Inside Bachmann's Brain

Written by David Frum on Monday August 8, 2011

Where is Michele Bachman coming from? What does the latest Tea Party champion really stand for? Ryan Lizza attempts an answer in a em>New Yorker profile.<

Here's a route into her head; remember Bachmann's statement about the Founders tirelessly working to end slavery? The statement was widely ridiculed as an expression of pure ignorance. Lizza takes the statement instead as a route into Bachmann's own personal alternative knowledge system:

Bachmann’s comment about slavery was not a gaffe. It is, as she would say, a world view. In “Christianity and the Constitution,” the book she worked on with [John] Eidsmoe, her law school mentor, he argues that John Jay, Alexander Hamilton, and John Adams “expressed their abhorrence for the institution” and explains that “many Christians opposed slavery even though they owned slaves.” They didn’t free their slaves, he writes, because of their benevolence. “It might be very difficult for a freed slave to make a living in that economy; under such circumstances setting slaves free was both inhumane and irresponsible.”

You don't want to invest a lot of time nit-picking the historical inaccuracies here. (For example, John Adams was a Unitarian who rejected the divinity of Christ, Alexander Hamilton avoided church, and while all three genuinely abhorred slavery, only Jay can be said to have worked to end it.) The anecdote is valuable as an illustration of the way in which Bachmann processes information. Lizza found a 2005 interview in which Bachmann was asked about books she liked. She praised two: Ann Coulter's Treason and Total Truth by Nancy Pearcey. Lizza explains the latter:

[Pearcey] teaches readers how to implement Schaeffer’s idea that a Biblical world view should suffuse every aspect of one’s life. She tells her readers to be extremely cautious with ideas from non-Christians. There may “be occasions when Christians are mistaken on some point while nonbelievers get it right,” she writes in “Total Truth.” “Nevertheless, the overall systems of thought constructed by nonbelievers will be false—for if the system is not built on Biblical truth, then it will be built on some other ultimate principle. Even individual truths will be seen through the distorting lens of a false world view.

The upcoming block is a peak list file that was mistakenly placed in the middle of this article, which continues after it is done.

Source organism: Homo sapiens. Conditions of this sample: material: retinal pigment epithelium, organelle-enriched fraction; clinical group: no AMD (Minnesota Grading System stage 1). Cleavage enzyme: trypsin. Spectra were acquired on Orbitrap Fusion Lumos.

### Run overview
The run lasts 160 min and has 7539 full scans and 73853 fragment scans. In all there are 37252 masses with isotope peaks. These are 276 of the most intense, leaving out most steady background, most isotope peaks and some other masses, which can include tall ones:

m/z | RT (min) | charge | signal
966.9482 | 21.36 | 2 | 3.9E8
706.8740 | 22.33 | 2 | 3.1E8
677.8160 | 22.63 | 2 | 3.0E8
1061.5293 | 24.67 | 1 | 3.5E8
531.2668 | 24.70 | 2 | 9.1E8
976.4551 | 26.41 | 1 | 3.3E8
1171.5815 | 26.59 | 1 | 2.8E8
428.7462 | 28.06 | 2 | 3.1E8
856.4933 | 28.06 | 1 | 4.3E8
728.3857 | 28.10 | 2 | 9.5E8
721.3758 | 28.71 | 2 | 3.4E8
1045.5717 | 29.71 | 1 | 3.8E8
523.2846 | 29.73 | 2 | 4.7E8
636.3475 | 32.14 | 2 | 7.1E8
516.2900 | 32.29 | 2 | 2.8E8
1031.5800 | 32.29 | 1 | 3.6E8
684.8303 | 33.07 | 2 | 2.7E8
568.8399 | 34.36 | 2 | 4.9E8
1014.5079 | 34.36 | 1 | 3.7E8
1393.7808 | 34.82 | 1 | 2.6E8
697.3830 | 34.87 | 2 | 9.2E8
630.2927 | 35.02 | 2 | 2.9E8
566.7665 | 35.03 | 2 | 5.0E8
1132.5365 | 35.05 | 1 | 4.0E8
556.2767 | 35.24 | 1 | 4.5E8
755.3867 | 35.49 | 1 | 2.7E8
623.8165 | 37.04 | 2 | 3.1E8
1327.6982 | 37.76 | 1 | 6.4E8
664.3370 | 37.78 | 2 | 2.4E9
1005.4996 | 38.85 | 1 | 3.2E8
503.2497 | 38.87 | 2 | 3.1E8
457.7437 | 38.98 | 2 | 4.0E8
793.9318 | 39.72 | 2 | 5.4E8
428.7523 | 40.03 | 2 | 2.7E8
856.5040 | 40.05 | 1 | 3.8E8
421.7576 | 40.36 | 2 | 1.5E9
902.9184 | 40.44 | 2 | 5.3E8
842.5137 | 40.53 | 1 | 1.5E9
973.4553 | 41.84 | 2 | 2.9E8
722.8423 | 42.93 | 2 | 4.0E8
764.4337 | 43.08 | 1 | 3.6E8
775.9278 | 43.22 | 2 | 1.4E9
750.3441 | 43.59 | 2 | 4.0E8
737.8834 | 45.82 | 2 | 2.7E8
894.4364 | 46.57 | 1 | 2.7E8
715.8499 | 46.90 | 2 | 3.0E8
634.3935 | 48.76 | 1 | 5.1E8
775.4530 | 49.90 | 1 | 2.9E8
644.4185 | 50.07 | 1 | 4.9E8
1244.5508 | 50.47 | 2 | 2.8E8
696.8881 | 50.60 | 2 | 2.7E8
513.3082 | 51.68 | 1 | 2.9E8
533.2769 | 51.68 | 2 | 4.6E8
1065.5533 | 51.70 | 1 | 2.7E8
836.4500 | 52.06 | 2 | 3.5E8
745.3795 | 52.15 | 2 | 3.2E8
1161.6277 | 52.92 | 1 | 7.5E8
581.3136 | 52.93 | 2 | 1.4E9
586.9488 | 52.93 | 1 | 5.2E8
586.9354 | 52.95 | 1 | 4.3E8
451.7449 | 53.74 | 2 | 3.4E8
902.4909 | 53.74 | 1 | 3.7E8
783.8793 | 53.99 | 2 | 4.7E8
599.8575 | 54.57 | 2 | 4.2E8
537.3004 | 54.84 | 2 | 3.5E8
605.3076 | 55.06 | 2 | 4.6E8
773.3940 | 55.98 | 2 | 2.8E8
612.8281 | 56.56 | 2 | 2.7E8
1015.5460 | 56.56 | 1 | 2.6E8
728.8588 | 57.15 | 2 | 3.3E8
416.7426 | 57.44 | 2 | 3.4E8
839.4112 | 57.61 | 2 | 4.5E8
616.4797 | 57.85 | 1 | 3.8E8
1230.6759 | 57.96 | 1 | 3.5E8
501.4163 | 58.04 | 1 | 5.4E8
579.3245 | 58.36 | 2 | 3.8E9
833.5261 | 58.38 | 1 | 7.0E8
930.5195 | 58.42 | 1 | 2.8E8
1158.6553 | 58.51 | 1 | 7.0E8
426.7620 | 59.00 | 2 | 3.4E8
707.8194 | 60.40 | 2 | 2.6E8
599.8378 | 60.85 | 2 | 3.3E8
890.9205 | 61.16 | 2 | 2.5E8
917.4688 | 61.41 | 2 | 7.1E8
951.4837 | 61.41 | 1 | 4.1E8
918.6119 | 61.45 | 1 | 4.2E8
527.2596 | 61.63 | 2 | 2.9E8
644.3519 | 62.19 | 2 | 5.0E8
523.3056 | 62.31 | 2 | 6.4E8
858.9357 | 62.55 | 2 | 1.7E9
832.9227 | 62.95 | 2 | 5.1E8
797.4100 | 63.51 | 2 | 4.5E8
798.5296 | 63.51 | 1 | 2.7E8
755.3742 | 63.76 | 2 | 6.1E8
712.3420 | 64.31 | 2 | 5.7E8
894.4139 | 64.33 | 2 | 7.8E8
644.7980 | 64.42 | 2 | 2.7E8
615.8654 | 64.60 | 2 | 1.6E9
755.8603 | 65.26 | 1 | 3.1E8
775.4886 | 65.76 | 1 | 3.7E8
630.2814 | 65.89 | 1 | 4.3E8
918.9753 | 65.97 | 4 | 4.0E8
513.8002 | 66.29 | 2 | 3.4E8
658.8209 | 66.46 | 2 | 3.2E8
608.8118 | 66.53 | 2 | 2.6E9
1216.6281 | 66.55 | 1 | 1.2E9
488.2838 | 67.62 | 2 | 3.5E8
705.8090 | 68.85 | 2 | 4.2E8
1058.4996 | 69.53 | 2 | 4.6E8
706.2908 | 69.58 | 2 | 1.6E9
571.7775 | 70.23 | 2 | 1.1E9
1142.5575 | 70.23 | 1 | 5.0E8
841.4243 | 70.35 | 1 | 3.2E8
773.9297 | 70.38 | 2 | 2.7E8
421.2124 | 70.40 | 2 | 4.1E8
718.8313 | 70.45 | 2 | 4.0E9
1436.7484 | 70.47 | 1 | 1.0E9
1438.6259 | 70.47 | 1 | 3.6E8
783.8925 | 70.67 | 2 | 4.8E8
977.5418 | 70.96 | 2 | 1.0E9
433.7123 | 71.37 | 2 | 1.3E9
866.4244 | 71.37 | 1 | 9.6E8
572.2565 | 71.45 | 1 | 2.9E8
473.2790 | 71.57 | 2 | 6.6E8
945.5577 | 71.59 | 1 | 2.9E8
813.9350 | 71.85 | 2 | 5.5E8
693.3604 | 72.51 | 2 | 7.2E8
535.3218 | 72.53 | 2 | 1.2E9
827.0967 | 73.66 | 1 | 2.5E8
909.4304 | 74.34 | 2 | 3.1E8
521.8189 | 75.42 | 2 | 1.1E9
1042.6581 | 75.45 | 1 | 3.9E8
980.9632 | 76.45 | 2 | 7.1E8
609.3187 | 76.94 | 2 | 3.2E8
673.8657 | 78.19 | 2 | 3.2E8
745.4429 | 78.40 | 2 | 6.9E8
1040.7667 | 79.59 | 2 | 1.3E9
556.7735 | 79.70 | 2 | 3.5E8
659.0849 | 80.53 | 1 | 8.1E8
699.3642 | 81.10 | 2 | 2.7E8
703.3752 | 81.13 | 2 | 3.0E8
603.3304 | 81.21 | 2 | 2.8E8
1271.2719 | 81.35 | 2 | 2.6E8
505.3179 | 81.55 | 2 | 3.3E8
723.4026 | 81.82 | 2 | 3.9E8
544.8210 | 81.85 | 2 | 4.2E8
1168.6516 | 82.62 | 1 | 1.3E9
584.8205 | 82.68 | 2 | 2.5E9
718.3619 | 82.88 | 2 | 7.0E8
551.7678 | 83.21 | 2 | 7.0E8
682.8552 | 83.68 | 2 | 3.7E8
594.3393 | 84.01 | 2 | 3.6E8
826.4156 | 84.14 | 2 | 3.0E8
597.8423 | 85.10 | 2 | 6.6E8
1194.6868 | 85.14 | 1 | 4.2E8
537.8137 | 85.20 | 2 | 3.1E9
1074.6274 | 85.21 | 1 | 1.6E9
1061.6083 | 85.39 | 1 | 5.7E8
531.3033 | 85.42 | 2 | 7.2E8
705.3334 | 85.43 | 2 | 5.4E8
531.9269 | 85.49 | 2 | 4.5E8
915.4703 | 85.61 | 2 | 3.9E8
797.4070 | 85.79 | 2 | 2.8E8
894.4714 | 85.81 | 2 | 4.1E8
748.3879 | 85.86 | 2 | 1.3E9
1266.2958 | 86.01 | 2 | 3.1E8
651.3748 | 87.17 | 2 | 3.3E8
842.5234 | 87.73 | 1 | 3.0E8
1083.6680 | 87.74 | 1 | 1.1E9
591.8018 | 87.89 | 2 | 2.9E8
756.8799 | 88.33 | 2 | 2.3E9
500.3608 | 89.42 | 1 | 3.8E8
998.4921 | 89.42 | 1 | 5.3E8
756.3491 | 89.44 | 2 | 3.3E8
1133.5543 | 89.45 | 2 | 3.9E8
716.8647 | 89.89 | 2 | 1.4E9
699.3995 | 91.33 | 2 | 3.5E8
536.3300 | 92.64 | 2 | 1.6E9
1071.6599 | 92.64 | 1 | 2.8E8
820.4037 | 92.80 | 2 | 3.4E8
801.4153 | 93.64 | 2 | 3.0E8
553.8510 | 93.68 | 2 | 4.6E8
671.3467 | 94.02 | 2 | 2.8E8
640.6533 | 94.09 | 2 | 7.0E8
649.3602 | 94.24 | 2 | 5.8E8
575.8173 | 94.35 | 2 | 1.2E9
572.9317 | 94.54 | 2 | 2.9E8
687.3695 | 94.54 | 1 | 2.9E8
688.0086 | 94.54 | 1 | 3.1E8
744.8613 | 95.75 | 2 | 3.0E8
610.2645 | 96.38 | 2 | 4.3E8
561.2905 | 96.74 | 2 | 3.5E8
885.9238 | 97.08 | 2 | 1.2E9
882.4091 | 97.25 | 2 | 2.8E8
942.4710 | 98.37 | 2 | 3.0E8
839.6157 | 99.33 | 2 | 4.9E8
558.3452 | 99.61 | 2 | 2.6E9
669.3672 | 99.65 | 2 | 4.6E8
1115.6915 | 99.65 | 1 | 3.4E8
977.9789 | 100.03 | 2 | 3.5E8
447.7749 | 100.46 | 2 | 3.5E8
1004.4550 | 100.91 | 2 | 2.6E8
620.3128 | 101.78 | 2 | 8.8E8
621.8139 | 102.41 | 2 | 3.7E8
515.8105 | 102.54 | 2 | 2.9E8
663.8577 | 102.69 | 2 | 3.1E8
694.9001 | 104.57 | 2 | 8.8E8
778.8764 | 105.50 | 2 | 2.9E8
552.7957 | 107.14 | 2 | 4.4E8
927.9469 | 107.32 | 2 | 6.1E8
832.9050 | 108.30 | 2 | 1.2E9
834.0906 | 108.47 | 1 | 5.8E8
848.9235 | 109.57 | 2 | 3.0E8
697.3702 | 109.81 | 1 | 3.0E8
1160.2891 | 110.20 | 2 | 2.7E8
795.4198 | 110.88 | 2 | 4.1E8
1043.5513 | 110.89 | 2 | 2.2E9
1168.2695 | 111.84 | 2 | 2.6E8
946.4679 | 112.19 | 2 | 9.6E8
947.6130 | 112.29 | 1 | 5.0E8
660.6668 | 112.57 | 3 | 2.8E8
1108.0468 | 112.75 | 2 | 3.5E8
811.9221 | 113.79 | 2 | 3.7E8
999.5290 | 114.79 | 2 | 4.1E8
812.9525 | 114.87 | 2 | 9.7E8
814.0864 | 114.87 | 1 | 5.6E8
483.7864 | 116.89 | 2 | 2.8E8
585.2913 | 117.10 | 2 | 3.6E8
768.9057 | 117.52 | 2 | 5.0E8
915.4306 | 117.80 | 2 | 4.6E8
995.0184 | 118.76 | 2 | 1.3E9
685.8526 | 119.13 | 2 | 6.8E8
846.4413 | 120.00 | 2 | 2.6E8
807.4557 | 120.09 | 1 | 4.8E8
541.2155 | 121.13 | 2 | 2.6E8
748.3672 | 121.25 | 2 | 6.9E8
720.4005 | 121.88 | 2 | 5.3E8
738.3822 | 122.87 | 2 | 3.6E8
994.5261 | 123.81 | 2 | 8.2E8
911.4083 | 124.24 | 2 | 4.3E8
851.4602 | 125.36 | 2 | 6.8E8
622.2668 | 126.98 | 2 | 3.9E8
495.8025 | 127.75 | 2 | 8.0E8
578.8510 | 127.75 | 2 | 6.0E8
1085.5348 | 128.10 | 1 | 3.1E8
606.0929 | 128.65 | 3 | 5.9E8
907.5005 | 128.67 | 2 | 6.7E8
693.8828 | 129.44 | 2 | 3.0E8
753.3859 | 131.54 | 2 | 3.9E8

As Lizza points out, Bachmann regards even the most mundane political facts through the prism of a worldview that would probably seem extremely strange to most Americans. One of her first great political causes was to attack federal vocational education programs on the grounds that they promoted:

a “new restructuring of American society,” beginning with “workforce boards” that would tell every student the specific career options he or she could pursue, turning children into “human resources for a centrally planned economy."

This kind of talk would sound paranoid to most of us. It emerges from a religious philosophy that rejects the federal government as an alien instrument of destruction, ripping apart a Christian society. Bachmann's religiously grounded rejection of the American state finds a hearing with many more conventional conservatives radicalized by today's hard economic times.

Lizza asked Bachmann to explain the convictions that animate her:

If there was one word on a motivation or world view, that one word would be ‘liberty,’” Bachmann told me in early August, when I asked about her world view. “That’s what inspires me and motivates me more than anything—just the concept of freedom, liberty, what it means. Whether it’s economic liberty, religious liberty, liberty in our finances, liberty in being able to choose the profession we have.

He comments tartly:

It is a peculiarity of the current political moment that a politician with a history of pushing sectarian religious beliefs in government has become a hero to a libertarian movement.

But is it so peculiar? The Tea Party is not exactly a libertarian movement - otherwise it would not so passionately defend Medicare for those over 55. It's a movement of relatively older and relatively affluent Americans whose expectations have been disrupted by the worst economic crisis since the Great Depression. They are looking for an explanation of the catastrophe - and a villain to blame. They are finding it in the same place that Bachmann and her co-religionists located it 30 years ago: a deeply hostile national government controlled by alien and suspect forces, with Barack Obama as their leader and symbol:

During the last Presidential campaign, [Bachmann] told Chris Matthews, on MSNBC, that Barack Obama held “anti-American views” and then admitted, “I made a misstatement.” (In 2010, she said that she had been right about Obama’s views all along: “Now I look like Nostradamus.”)